On the Wikipedia entry for Mr. Baraka, one edit removed the reasons why Mr. Baraka has been critical of President Barack Obama's failures to address racism against Blacks. In place of the information that was removed, a statement attributed to Mr. Baraka was added that described President Obama and Attorney General Loretta Lynch as members of the "black petit-bourgeoisie who have become the living embodiments of the partial success of the state’s attempt to colonize the consciousness of Africans/black people." Rather than allow contributors to Wikipedia to provide nuance and explanation to complex political relationships, the edits controlled by Wikipedia's core editors have tended toward extremism.

The portrayal by Wikipedia that Mr. Baraka espouses "fringe" beliefs was repeated in a report filed by the journalist Gideon Resnick for The Daily Beast. Separately, a report filed by the journalist Clark Mindock for The International Business Times, included nuance that was missing from Wikipedia about an anthology to which Mr. Baraka had contributed. The anthology generated controversy over the beliefs of the book's editor and other contributors. The book's editor, Kevin Barrett, has been described as a Holocaust denier, and the report in The International Business Times noted that Mr. Baraka has denounced Holocaust denial. Information about that denunciation is absent from the Wikipedia entry for Mr. Baraka. The way that information was presented by Wikipedia about Mr. Baraka's business relationships with the book's editor appeared to be aimed to give the impression that Mr. Baraka was guilty of sharing Mr. Barrett's beliefs by association, a conclusion that was not sourced, not even reliably, the standard supposedly used by Wikipedia editors.

The message control activities by Correct the Record operatives positioned supporters of former First Lady Clinton against the government transparency Web site, WikiLeaks, which, in the final months of the presidential election cycle, published e-mails about Clinton campaign chair, John Podesta. According to allegations made by supporters of WikiLeaks, operatives for Correct the Record were allegedly responsible for making biased edits to the Wikipedia page for WikiLeaks founder Julian Assange. An open call was made by a Twitter account affiliated with WikiLeaks for assistance to restore balance to the Wikipedia entries about Mr. Assange, and that open call was noted in a Reddit post made by supporters of now President-elect Donald Trump, revealing how, at times, solidarity was formed amongst a wide spectrum of political forces against the message control work of Correct the Record. That Reddit post was up-voted 585 times. Blame was placed on "CTR."

The reason it has been believed that Correct the Record has been involved, to at least some extent, if not inspiring Wikipedia editors to adopt this strategy, in the making of politically-motivated edits to Wikipedia has been Correct the Record's self-espoused philosophy and the nature and types of edits that have been made to Wikipedia. The subject of the Wikipedia entries subjected to politically-motivated edits were either former First Lady Clinton's political rivals or the sources of criticism. In addition to the deliberate absence of reliably-sourced nuance and context from Wikipedia entries, some contributors making edits that add reliably-sourced nuance and context to entries have faced sanctions or bans by Wikipedia.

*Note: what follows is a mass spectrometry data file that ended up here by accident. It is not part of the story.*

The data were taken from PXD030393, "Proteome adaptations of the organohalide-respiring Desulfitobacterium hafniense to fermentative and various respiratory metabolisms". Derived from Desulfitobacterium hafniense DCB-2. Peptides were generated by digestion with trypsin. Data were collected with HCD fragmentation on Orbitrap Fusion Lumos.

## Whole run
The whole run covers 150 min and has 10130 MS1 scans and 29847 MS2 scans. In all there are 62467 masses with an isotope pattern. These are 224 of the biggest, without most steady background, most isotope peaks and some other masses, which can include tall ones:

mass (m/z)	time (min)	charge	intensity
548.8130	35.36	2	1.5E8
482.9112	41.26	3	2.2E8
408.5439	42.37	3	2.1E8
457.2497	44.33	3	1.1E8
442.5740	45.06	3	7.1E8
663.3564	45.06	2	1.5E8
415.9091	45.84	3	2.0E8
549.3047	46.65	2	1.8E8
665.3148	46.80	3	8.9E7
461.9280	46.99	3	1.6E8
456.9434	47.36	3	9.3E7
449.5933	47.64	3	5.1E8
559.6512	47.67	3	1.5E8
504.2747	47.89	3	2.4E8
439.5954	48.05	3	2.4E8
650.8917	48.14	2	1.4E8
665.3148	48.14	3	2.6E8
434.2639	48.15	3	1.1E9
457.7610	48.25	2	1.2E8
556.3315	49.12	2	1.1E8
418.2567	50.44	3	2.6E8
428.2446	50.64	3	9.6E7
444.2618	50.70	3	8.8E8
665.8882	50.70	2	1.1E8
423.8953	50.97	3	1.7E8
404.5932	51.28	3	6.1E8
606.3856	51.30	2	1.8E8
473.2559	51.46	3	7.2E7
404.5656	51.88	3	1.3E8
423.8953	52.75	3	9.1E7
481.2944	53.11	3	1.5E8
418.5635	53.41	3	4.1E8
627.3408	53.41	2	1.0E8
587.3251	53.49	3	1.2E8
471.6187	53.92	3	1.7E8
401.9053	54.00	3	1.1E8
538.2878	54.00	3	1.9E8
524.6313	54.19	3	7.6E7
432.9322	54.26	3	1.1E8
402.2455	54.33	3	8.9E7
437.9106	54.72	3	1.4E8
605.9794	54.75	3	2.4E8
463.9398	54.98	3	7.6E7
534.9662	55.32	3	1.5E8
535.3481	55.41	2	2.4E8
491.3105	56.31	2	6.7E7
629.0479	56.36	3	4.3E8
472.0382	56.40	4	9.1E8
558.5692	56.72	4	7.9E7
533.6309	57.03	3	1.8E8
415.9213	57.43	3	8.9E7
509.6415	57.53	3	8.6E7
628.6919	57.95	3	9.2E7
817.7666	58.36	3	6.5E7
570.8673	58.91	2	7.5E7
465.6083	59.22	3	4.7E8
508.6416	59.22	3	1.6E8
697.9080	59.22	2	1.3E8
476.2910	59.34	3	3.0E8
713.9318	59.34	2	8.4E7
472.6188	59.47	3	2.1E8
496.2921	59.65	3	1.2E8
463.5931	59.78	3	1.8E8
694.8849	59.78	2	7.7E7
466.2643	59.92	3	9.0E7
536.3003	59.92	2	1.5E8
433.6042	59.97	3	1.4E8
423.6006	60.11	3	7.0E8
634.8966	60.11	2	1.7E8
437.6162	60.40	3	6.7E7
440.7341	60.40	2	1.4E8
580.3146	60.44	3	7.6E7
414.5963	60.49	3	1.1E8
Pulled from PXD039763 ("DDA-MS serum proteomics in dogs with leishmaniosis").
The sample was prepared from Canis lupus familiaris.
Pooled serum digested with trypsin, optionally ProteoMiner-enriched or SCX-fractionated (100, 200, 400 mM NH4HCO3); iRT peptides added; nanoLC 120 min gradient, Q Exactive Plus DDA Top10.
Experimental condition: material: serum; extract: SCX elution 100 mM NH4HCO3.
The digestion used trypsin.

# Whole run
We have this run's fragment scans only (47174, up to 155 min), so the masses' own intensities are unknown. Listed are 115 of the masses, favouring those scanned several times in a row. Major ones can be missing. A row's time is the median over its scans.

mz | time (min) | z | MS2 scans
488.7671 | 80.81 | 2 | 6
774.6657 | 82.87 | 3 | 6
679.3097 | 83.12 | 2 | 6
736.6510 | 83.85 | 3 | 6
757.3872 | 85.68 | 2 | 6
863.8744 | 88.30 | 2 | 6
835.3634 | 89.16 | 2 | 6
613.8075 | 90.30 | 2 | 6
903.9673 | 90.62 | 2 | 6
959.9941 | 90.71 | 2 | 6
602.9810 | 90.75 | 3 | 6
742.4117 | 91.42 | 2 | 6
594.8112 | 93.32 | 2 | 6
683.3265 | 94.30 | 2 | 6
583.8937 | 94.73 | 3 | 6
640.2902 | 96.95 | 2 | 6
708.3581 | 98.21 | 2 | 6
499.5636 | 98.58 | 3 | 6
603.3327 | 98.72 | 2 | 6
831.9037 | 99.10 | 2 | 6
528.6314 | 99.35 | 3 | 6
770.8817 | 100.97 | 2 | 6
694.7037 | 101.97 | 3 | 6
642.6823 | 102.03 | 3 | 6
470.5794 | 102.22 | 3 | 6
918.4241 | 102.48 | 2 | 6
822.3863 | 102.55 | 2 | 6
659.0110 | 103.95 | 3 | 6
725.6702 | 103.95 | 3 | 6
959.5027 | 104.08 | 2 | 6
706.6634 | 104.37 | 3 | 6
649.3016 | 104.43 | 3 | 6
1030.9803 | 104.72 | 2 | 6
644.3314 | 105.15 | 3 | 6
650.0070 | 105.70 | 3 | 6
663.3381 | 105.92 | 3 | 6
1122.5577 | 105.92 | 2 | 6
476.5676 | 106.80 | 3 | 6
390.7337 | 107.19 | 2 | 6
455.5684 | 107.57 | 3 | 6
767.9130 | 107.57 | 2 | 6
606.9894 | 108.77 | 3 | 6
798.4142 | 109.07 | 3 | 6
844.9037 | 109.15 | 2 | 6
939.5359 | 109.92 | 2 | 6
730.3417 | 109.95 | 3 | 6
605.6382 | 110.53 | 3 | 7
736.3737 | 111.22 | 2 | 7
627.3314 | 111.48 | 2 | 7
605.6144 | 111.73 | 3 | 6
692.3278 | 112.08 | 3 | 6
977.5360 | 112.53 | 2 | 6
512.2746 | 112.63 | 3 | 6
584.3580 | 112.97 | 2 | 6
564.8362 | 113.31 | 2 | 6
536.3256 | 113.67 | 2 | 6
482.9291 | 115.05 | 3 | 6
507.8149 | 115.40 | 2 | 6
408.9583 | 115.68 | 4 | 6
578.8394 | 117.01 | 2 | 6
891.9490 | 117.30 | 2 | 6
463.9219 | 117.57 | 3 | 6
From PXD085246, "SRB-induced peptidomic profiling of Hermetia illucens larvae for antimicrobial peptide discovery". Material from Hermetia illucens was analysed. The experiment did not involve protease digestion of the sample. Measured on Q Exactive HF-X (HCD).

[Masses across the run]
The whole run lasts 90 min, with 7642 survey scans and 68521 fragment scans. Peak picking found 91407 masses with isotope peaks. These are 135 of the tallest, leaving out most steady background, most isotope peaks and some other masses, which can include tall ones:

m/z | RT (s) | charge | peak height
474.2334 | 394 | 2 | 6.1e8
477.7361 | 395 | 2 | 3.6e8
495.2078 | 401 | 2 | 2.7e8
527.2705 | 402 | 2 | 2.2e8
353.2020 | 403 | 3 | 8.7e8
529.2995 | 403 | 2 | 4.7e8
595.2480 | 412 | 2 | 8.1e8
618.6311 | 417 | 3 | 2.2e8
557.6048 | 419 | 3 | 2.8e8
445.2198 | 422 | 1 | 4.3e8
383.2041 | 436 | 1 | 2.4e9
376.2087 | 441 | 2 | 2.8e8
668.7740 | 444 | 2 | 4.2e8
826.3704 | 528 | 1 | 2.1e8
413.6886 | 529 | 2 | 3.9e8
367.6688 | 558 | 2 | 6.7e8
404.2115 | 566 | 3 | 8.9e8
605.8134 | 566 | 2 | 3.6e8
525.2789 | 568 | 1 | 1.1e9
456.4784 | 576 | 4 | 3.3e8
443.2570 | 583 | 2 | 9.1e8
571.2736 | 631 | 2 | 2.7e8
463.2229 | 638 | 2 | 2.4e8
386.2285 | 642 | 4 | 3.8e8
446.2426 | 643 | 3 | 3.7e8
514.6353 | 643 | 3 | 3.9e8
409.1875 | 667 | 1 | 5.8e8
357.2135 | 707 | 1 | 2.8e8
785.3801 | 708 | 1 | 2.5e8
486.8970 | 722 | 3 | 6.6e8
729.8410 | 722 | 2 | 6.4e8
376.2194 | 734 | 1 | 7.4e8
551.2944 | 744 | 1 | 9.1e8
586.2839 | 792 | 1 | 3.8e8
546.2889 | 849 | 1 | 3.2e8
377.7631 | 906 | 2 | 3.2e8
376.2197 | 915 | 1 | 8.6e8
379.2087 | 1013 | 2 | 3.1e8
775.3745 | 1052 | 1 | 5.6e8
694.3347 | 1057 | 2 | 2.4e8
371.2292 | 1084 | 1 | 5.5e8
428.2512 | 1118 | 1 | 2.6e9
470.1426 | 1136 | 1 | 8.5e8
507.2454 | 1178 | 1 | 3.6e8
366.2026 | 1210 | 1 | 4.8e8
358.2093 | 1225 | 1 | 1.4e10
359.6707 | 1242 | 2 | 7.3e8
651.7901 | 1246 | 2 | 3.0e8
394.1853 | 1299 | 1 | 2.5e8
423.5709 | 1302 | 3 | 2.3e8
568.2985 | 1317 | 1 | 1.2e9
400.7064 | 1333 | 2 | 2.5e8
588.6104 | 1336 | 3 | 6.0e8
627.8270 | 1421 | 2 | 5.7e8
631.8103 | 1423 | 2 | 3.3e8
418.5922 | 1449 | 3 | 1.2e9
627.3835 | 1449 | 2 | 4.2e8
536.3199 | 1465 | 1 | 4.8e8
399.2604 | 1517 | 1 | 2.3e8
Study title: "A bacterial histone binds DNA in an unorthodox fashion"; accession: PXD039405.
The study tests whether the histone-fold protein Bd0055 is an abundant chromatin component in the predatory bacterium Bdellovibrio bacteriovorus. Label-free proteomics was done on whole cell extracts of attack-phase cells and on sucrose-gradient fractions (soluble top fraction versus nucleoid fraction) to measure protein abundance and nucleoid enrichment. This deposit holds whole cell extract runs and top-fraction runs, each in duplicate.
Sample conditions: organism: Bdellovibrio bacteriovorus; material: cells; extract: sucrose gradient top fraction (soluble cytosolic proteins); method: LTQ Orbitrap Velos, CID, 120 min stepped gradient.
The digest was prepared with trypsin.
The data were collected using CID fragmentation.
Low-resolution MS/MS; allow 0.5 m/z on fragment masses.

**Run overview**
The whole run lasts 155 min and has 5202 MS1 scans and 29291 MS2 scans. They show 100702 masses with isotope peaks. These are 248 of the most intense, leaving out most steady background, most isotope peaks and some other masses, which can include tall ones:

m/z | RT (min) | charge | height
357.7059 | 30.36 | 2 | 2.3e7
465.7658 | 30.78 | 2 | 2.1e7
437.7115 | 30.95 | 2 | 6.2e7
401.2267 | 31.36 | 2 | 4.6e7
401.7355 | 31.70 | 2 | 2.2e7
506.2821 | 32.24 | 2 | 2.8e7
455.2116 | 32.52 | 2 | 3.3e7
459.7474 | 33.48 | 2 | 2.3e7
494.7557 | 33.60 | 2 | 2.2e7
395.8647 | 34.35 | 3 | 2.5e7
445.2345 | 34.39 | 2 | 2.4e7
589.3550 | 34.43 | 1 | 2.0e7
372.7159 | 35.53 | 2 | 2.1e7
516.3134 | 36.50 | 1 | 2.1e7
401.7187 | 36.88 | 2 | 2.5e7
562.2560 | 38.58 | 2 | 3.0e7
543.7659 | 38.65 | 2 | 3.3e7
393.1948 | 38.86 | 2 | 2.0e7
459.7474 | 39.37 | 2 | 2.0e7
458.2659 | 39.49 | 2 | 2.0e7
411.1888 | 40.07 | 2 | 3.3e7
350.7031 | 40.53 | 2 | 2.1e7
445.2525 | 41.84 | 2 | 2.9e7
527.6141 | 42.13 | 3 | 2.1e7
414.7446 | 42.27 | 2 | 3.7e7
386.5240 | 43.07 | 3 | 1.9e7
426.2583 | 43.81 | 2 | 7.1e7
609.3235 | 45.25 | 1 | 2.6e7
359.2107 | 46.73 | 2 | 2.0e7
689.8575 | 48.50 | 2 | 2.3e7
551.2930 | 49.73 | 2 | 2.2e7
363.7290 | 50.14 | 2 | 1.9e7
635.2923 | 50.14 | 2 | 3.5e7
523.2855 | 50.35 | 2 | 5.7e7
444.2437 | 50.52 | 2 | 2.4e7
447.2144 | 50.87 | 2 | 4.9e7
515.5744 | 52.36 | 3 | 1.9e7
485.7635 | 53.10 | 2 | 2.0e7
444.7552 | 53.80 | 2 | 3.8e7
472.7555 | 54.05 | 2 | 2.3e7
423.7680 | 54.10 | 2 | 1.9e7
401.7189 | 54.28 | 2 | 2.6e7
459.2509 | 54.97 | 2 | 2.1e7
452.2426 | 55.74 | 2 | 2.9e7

The disinformation campaigns waged by political partisans during the 2016 U.S. presidential campaign has inspired a national conversation over fake news Web sites. Yet, the supposition that information on Wikipedia may be being deliberately edited to result in biased entries has relatively escaped much debate. On the /pol/ community bulletin board of 4chan, a post noting the lopsided inclusion of Conservative Web sites in Wikipedia's entry for fake news Web sites failed to be shocking enough to inspire an eruption of outrage.

The backlash to the Correct the Record's aggressive online confrontations has been reportedly lost on Mr. Brock. After the general election loss, Mr. Brock has since sought to redirect and expand the political and media work of the various nonprofit groups, Super PAC's, and businesses that he controls, according to a report published by Mediaite. Mr. Brock envisioned transforming Shareblue, his online news Web site, into the Brietbart of the Left. He has restructured another Super PAC, American Bridge 21st Century, into an anti-Donald Trump "war room." He has planned to pit another property, Citizens for Responsibility and Ethics in Washington, against the Conservative civic group, Judicial Watch. And Mr. Brock has planned to redirect the mission of Media Matters to counter fake news Web sites, according to the Mediaite report.

There's no confirmation, yet, as part of Mr. Brock's larger strategy, whether he considers Wikipedia an extension of his properties.

(*) UPDATE : This report was updated to provide the accurate source link for information that had been removed from the Wikipedia entry for the Clinton Foundation-State Department controversy.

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NOTE : For questioning the pro-Clinton bias of some Wikipedia entries and for reverting edits that were deleted by the core group of Wikipedia editors, who have appeared to gate-keep some entries on Wikipedia, the publisher of Progress Queens received a 31-hour block from making any edits and a perma-ban on editing entries about politics covering the time period of 1932 to the present. Core editors at Wikipedia later blocked the publisher of Progress Queens from editing entries for 48 hours after the publisher of Progress Queens reverted an edit that had been deleted from the Wikipedia entry for fake news Web sites that pertained to the journalism ethics of Shareblue, a news Web site owned by a company formed by Michael Brock.